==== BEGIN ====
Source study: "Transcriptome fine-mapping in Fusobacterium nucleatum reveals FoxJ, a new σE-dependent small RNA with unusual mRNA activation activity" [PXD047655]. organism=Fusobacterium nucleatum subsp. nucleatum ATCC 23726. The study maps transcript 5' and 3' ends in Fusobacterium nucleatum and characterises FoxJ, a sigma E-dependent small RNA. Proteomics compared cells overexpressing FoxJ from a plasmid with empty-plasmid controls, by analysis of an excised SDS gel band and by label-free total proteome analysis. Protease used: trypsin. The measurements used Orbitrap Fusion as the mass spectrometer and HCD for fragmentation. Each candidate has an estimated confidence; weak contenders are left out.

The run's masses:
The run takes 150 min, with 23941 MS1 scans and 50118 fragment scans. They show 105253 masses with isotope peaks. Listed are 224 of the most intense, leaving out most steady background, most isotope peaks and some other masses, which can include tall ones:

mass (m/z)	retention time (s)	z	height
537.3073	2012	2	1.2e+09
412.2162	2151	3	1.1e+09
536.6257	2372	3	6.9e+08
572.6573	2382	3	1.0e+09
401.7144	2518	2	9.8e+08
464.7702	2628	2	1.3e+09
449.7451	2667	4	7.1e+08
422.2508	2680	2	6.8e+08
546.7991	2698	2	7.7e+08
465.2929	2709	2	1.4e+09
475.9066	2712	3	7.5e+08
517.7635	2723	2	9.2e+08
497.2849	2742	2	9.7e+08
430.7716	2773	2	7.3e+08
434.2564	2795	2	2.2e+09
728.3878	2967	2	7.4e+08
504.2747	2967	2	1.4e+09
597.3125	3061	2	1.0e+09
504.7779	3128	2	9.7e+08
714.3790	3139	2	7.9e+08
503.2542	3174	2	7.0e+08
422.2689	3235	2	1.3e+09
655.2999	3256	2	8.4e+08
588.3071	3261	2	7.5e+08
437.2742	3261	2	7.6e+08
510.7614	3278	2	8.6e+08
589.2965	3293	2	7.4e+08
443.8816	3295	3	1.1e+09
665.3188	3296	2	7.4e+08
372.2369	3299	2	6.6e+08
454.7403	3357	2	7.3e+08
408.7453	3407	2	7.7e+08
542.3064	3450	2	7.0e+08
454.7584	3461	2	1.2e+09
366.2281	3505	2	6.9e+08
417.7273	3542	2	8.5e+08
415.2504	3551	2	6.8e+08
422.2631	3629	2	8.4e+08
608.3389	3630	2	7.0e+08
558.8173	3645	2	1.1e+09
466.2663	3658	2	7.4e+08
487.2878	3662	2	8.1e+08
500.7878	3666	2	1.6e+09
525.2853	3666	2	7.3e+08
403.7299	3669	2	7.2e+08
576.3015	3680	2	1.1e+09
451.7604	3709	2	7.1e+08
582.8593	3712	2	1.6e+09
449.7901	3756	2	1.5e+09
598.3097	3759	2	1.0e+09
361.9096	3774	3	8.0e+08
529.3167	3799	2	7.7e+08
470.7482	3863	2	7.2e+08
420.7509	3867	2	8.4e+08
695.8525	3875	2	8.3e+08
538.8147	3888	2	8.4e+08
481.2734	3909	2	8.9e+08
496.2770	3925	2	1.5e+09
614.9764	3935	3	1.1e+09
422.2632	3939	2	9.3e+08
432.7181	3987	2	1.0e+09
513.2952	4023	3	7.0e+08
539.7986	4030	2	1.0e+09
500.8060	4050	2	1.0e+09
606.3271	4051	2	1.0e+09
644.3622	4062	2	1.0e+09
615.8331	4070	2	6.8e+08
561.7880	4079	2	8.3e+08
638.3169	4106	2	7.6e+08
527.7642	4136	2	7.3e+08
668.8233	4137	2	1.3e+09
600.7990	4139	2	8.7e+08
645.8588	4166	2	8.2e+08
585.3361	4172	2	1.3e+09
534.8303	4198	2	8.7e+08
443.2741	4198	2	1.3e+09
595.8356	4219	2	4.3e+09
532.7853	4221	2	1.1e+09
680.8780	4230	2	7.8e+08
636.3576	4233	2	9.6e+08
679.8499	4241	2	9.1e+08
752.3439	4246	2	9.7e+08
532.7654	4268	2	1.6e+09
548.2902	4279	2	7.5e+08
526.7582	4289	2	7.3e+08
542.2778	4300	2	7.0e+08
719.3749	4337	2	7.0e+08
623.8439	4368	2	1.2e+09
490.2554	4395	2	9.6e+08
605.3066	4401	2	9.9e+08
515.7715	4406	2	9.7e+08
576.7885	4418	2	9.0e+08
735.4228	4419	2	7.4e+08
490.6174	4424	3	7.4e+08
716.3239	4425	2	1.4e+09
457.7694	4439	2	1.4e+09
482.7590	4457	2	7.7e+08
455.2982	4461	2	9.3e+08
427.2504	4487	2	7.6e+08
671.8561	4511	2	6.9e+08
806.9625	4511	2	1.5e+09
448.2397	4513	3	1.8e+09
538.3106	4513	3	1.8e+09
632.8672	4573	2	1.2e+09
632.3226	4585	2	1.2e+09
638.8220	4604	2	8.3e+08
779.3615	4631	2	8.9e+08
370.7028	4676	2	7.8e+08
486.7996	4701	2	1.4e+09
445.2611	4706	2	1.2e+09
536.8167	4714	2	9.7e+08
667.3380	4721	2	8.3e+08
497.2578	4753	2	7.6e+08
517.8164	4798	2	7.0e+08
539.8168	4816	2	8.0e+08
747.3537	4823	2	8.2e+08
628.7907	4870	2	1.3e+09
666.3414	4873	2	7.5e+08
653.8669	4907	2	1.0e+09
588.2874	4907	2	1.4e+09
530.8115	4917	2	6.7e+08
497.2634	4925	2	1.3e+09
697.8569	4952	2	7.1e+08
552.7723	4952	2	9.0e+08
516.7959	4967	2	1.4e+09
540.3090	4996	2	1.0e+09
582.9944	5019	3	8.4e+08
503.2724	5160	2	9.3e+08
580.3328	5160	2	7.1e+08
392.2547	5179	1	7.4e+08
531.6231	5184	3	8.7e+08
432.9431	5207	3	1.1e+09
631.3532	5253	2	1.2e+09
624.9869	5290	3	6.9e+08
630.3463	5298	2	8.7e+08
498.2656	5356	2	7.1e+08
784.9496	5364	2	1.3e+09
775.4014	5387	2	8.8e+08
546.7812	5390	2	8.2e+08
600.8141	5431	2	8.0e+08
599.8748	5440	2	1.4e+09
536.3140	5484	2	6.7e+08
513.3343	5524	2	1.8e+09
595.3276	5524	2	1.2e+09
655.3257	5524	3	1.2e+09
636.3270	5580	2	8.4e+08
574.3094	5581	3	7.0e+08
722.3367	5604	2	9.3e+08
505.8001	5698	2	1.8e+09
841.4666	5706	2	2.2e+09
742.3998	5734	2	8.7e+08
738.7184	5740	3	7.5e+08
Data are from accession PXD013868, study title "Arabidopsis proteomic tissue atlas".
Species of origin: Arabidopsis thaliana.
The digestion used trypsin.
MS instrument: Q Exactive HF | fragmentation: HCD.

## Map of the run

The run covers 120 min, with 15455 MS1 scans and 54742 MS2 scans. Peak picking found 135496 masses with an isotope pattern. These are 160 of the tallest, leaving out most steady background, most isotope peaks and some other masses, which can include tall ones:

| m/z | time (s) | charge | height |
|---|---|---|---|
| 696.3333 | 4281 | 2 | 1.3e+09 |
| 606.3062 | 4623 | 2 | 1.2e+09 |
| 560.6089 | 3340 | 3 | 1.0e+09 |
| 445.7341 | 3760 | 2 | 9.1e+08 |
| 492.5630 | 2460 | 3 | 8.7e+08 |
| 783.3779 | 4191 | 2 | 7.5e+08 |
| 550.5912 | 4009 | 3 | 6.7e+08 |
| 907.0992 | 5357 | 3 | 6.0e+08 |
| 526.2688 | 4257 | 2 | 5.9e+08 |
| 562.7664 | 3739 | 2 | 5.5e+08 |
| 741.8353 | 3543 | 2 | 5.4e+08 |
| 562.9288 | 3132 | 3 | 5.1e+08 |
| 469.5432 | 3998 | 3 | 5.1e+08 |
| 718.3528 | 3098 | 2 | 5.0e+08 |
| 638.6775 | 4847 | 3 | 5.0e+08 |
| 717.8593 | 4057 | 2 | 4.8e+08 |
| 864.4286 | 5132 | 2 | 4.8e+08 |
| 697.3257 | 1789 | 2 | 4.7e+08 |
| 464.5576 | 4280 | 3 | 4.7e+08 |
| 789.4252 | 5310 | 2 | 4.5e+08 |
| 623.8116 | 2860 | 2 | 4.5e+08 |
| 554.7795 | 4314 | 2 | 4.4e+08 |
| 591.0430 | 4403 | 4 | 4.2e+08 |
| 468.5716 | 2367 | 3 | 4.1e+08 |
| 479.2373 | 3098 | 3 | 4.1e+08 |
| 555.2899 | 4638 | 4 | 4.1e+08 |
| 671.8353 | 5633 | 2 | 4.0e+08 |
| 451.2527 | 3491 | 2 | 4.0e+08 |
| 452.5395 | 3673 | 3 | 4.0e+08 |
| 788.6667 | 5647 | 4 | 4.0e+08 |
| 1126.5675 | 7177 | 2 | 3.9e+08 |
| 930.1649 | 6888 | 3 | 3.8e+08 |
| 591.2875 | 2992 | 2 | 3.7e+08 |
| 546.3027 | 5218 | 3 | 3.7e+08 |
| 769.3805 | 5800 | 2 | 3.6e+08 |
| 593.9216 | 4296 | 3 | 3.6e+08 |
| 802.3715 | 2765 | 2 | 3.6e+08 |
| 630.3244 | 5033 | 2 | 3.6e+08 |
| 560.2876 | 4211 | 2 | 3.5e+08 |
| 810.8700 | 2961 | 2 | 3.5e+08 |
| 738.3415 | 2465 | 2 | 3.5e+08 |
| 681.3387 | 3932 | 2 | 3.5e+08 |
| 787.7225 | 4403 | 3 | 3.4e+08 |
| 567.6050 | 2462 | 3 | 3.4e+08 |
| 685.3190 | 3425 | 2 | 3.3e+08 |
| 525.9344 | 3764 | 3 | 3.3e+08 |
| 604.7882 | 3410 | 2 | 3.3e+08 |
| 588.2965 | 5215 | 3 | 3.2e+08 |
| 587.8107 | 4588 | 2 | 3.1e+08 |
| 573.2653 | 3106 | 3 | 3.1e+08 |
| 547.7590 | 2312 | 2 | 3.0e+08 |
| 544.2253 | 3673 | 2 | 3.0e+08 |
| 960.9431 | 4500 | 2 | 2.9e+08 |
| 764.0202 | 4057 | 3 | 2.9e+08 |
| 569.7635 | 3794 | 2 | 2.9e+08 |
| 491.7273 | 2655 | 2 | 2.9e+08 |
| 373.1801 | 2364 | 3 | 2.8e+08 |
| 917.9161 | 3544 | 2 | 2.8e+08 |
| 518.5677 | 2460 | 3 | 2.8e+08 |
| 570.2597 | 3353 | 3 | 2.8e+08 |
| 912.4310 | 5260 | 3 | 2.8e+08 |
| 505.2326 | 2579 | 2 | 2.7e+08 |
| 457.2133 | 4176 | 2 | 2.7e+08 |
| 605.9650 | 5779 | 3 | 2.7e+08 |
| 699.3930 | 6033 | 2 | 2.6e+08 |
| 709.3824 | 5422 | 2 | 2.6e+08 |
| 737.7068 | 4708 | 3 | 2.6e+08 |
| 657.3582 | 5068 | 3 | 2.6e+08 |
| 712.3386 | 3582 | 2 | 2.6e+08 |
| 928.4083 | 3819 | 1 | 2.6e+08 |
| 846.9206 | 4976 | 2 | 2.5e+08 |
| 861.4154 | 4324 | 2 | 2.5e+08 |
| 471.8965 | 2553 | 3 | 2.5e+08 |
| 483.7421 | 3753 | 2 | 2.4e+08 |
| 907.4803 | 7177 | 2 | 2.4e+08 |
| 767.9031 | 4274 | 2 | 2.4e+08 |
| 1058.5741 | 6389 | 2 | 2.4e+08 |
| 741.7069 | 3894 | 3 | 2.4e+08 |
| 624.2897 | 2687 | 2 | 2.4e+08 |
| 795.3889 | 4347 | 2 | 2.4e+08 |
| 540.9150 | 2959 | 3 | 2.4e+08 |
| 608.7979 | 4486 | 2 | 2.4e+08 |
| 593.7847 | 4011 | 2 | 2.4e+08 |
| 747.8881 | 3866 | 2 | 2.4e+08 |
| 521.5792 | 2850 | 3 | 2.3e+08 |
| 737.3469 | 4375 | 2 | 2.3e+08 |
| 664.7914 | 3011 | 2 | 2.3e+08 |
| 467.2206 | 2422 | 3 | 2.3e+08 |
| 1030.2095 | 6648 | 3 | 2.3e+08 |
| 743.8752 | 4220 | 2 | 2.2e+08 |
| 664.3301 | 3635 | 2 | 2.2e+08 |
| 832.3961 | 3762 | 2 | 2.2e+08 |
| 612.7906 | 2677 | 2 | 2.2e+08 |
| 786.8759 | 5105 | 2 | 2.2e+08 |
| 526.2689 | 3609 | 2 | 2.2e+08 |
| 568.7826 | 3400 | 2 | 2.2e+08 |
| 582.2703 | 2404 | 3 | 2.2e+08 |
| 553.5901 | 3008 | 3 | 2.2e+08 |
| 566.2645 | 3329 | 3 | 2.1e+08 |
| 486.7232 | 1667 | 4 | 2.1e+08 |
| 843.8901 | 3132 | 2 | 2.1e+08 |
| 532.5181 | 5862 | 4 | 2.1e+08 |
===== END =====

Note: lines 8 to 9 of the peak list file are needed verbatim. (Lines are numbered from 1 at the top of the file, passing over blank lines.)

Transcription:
572.6573	2382	3	1.0e+09
401.7144	2518	2	9.8e+08